Facebook has obligatory a ban on a dozen reactionist people and organisations that it says “spread hate”.The ban includes country National Party and Nick mythical creature, English Defence League and also the National Front.
The list conjointly includes United Kingdom 1st, that was already prohibited, however this latest action can command support for it on any of the United States firm’s services.It aforementioned it had taken the action as a result of those concerned had declared a “violent or hateful mission”.
“Individuals and organisations United Nations agency unfold hate, or attack or demand the exclusion of others on the idea of United Nations agency they’re, haven’t any place on Facebook,” the social network other in a very statement.
The ban includes:
*The British National Party and its ex-leader Nick Griffin
*Britain First, its leader Paul Golding and former deputy leader Jayda Fransen
*English Defence League and its founding member Paul Ray
*Knights Templar International and its promoter Jim Dowson
*National Front and its leader Tony Martin.
Jack Renshaw, a neo-Nazi who plotted to murder a Labour MP
A spokesman for Facebook clarified what would now be done to the pages the groups and individuals had run on its site. All those named would be prevented from having a presence on any Facebook service.In addition, praise and support for the groups or named individuals would no longer be allowe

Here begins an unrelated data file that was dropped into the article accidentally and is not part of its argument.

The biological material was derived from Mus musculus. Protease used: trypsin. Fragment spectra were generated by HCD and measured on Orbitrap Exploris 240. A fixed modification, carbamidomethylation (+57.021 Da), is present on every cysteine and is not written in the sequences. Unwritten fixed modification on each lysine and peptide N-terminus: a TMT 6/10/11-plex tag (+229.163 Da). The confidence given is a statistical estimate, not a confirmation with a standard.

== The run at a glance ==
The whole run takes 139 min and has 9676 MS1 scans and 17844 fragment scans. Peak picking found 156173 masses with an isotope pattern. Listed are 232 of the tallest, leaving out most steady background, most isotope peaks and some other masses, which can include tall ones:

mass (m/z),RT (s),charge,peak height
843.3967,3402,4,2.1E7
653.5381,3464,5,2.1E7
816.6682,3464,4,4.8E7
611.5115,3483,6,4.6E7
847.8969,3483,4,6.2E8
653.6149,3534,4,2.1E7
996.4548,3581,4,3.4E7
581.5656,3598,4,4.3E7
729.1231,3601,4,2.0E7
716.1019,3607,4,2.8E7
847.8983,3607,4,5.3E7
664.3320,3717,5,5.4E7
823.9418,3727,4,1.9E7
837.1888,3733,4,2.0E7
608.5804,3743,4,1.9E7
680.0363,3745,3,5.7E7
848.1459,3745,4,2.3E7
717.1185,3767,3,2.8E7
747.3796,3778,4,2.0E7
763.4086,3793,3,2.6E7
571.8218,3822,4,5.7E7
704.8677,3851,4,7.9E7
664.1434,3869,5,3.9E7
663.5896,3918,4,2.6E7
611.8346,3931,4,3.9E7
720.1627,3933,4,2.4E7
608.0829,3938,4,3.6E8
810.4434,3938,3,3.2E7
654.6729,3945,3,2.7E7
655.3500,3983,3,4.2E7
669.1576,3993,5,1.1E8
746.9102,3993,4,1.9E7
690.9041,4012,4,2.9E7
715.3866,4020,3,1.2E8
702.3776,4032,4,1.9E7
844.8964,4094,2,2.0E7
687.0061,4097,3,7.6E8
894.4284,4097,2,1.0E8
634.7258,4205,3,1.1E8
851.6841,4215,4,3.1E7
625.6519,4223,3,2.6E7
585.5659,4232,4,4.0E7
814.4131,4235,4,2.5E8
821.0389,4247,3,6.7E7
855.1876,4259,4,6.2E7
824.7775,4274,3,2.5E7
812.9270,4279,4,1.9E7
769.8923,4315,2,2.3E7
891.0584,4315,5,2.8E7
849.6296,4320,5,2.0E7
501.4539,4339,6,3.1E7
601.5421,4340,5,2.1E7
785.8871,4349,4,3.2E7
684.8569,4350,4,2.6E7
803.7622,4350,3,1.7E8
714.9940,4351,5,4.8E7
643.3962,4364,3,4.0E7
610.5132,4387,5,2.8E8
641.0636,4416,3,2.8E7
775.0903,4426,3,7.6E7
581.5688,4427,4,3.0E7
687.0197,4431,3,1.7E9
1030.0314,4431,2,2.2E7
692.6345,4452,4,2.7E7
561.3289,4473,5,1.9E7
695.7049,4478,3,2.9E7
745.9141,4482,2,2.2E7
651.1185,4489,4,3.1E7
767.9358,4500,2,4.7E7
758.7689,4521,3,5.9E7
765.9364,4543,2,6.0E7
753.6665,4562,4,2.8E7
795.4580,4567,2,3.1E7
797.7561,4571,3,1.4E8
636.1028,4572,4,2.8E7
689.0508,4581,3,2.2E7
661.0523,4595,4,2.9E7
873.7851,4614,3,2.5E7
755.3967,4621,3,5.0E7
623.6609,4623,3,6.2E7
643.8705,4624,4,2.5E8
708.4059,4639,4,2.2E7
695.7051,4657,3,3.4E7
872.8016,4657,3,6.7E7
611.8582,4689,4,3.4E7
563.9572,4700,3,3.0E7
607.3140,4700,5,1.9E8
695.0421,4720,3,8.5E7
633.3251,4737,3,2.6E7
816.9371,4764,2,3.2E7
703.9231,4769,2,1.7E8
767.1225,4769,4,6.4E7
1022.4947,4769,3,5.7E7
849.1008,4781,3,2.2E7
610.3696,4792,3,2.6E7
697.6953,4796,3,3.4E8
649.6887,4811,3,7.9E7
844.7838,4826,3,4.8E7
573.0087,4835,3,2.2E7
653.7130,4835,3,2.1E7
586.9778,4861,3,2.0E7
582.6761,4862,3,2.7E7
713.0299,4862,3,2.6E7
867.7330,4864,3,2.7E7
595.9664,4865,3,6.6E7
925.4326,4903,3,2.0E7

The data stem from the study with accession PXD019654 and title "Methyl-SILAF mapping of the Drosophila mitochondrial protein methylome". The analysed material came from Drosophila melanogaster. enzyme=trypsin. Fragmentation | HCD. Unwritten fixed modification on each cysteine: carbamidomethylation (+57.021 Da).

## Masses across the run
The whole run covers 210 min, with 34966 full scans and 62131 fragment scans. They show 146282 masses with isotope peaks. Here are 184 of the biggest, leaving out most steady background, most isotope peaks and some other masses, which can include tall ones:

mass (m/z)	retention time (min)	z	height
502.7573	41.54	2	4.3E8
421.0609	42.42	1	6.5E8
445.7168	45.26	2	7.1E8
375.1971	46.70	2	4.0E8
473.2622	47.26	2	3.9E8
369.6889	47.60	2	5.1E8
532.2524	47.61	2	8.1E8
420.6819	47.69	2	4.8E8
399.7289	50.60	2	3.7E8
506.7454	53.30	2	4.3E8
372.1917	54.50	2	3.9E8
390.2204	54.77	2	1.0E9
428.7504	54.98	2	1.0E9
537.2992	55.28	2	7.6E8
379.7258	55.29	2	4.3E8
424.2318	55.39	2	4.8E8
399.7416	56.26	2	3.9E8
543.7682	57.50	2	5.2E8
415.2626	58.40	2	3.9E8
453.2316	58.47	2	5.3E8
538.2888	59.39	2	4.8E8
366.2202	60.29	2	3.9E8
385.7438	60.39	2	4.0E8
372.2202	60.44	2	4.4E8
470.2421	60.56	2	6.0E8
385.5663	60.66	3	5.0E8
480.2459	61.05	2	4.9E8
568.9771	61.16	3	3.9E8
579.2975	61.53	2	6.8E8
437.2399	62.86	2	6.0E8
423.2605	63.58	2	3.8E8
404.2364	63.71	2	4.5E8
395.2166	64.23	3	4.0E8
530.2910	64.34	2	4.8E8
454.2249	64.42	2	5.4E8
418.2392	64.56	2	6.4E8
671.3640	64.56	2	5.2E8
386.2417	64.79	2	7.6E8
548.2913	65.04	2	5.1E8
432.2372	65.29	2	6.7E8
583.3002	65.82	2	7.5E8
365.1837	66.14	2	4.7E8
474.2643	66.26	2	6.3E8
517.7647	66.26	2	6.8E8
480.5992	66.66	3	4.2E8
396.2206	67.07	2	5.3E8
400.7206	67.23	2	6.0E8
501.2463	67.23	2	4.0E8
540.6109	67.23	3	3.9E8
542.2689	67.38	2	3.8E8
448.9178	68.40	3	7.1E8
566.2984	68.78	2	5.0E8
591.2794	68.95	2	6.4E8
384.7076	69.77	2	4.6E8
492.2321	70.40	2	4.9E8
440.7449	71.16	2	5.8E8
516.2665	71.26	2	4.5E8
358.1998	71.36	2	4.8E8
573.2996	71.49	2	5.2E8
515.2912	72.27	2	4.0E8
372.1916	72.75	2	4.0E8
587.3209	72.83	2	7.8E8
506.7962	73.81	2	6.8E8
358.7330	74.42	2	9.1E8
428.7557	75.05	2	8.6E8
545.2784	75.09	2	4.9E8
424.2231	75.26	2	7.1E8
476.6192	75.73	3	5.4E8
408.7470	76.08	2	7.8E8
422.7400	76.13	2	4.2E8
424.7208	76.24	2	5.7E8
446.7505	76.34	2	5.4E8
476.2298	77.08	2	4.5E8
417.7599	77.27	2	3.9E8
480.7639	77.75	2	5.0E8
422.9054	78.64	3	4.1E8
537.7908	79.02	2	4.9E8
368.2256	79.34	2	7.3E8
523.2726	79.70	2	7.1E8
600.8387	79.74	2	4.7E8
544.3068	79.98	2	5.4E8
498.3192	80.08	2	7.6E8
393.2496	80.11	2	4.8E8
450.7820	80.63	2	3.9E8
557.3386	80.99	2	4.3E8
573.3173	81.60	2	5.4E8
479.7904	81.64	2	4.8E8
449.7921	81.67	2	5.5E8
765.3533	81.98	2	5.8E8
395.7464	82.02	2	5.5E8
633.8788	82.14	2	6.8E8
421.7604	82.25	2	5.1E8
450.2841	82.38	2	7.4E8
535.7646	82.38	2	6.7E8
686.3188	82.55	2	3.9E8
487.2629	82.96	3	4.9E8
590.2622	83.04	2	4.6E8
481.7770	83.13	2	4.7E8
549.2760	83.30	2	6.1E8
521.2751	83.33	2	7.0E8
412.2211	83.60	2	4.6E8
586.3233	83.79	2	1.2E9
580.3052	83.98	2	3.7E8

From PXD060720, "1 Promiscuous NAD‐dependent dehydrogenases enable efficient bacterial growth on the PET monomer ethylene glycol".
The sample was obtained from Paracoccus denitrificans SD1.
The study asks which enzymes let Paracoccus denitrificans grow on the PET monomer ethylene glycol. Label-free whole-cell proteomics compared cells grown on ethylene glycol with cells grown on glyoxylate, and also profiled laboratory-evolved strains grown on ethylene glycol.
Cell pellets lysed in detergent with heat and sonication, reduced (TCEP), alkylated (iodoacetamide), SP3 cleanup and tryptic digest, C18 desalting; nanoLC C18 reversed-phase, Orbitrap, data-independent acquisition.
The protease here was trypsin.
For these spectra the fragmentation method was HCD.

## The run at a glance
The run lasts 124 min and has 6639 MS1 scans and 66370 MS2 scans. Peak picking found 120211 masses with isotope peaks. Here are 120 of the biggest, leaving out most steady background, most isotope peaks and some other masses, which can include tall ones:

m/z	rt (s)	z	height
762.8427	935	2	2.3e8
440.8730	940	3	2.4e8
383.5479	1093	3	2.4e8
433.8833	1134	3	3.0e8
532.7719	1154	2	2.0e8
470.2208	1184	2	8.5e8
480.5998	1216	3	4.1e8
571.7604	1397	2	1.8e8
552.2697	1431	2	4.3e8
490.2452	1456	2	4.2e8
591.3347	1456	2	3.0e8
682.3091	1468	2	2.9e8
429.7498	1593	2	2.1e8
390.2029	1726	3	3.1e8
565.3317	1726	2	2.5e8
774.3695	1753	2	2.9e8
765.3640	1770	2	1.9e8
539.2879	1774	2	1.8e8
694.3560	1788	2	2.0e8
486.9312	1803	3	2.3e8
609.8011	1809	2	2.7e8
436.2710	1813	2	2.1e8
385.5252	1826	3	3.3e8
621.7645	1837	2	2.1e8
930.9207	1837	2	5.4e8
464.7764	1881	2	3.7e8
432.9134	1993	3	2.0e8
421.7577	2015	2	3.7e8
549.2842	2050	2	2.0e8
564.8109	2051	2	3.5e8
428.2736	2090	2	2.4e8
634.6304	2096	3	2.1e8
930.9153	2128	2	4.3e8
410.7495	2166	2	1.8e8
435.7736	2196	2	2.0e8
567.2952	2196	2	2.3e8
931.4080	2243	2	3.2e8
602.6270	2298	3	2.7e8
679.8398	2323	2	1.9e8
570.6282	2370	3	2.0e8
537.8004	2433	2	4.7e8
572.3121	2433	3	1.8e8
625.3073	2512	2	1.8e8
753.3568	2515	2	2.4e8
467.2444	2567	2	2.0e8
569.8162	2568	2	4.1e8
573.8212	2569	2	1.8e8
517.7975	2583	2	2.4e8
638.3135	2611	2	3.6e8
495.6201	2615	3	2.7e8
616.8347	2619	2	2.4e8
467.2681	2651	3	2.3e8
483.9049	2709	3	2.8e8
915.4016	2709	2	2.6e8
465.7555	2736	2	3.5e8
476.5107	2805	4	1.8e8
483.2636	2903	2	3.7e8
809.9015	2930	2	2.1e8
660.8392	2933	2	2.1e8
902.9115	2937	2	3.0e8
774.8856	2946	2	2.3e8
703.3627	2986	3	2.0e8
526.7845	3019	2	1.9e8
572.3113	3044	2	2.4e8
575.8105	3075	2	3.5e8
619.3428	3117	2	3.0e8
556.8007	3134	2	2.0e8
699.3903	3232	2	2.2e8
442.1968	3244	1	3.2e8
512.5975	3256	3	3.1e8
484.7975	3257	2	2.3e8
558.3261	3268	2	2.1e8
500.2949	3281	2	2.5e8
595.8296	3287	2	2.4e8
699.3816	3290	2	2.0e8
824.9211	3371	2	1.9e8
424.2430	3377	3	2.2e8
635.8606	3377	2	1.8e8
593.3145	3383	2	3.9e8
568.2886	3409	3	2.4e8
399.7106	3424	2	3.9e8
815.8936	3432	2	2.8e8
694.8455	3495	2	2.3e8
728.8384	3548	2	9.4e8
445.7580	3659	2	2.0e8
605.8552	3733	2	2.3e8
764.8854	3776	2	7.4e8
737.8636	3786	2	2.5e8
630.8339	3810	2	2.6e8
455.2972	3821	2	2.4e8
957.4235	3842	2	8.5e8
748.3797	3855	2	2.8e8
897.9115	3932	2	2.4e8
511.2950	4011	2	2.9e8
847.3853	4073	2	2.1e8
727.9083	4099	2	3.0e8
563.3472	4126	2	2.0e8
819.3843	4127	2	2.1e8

The ban was “long overdue” said MP Yvette Cooper, chair of the Home Affairs Select committee.”For too long social media companies have been facilitating extremist and hateful content online and profiting from the poison,” she added.
“They have particularly failed on far-right extremism as they don’t even have the same co-ordination systems for platforms to work together as they do on Islamist extremism,” she added.Ms Cooper said the measures were a “necessary first step” and should be strengthened by independent regulation and financial penalties for firms that were sluggish to remove material.
“We all know the appalling consequences there can be if hateful, violent and illegal content is allowed to proliferate,” she said.This action, he said, went further than the restrictions placed on Britain First last year when its official pages were removed for breaking the site’s community standards.
The latest move comes soon after Facebook said it would block “praise, support and representation of white nationalism and separatism” on its main app and Instagram.Some controversial figures, such as Tommy Robinson, are already subject to bans on the social network.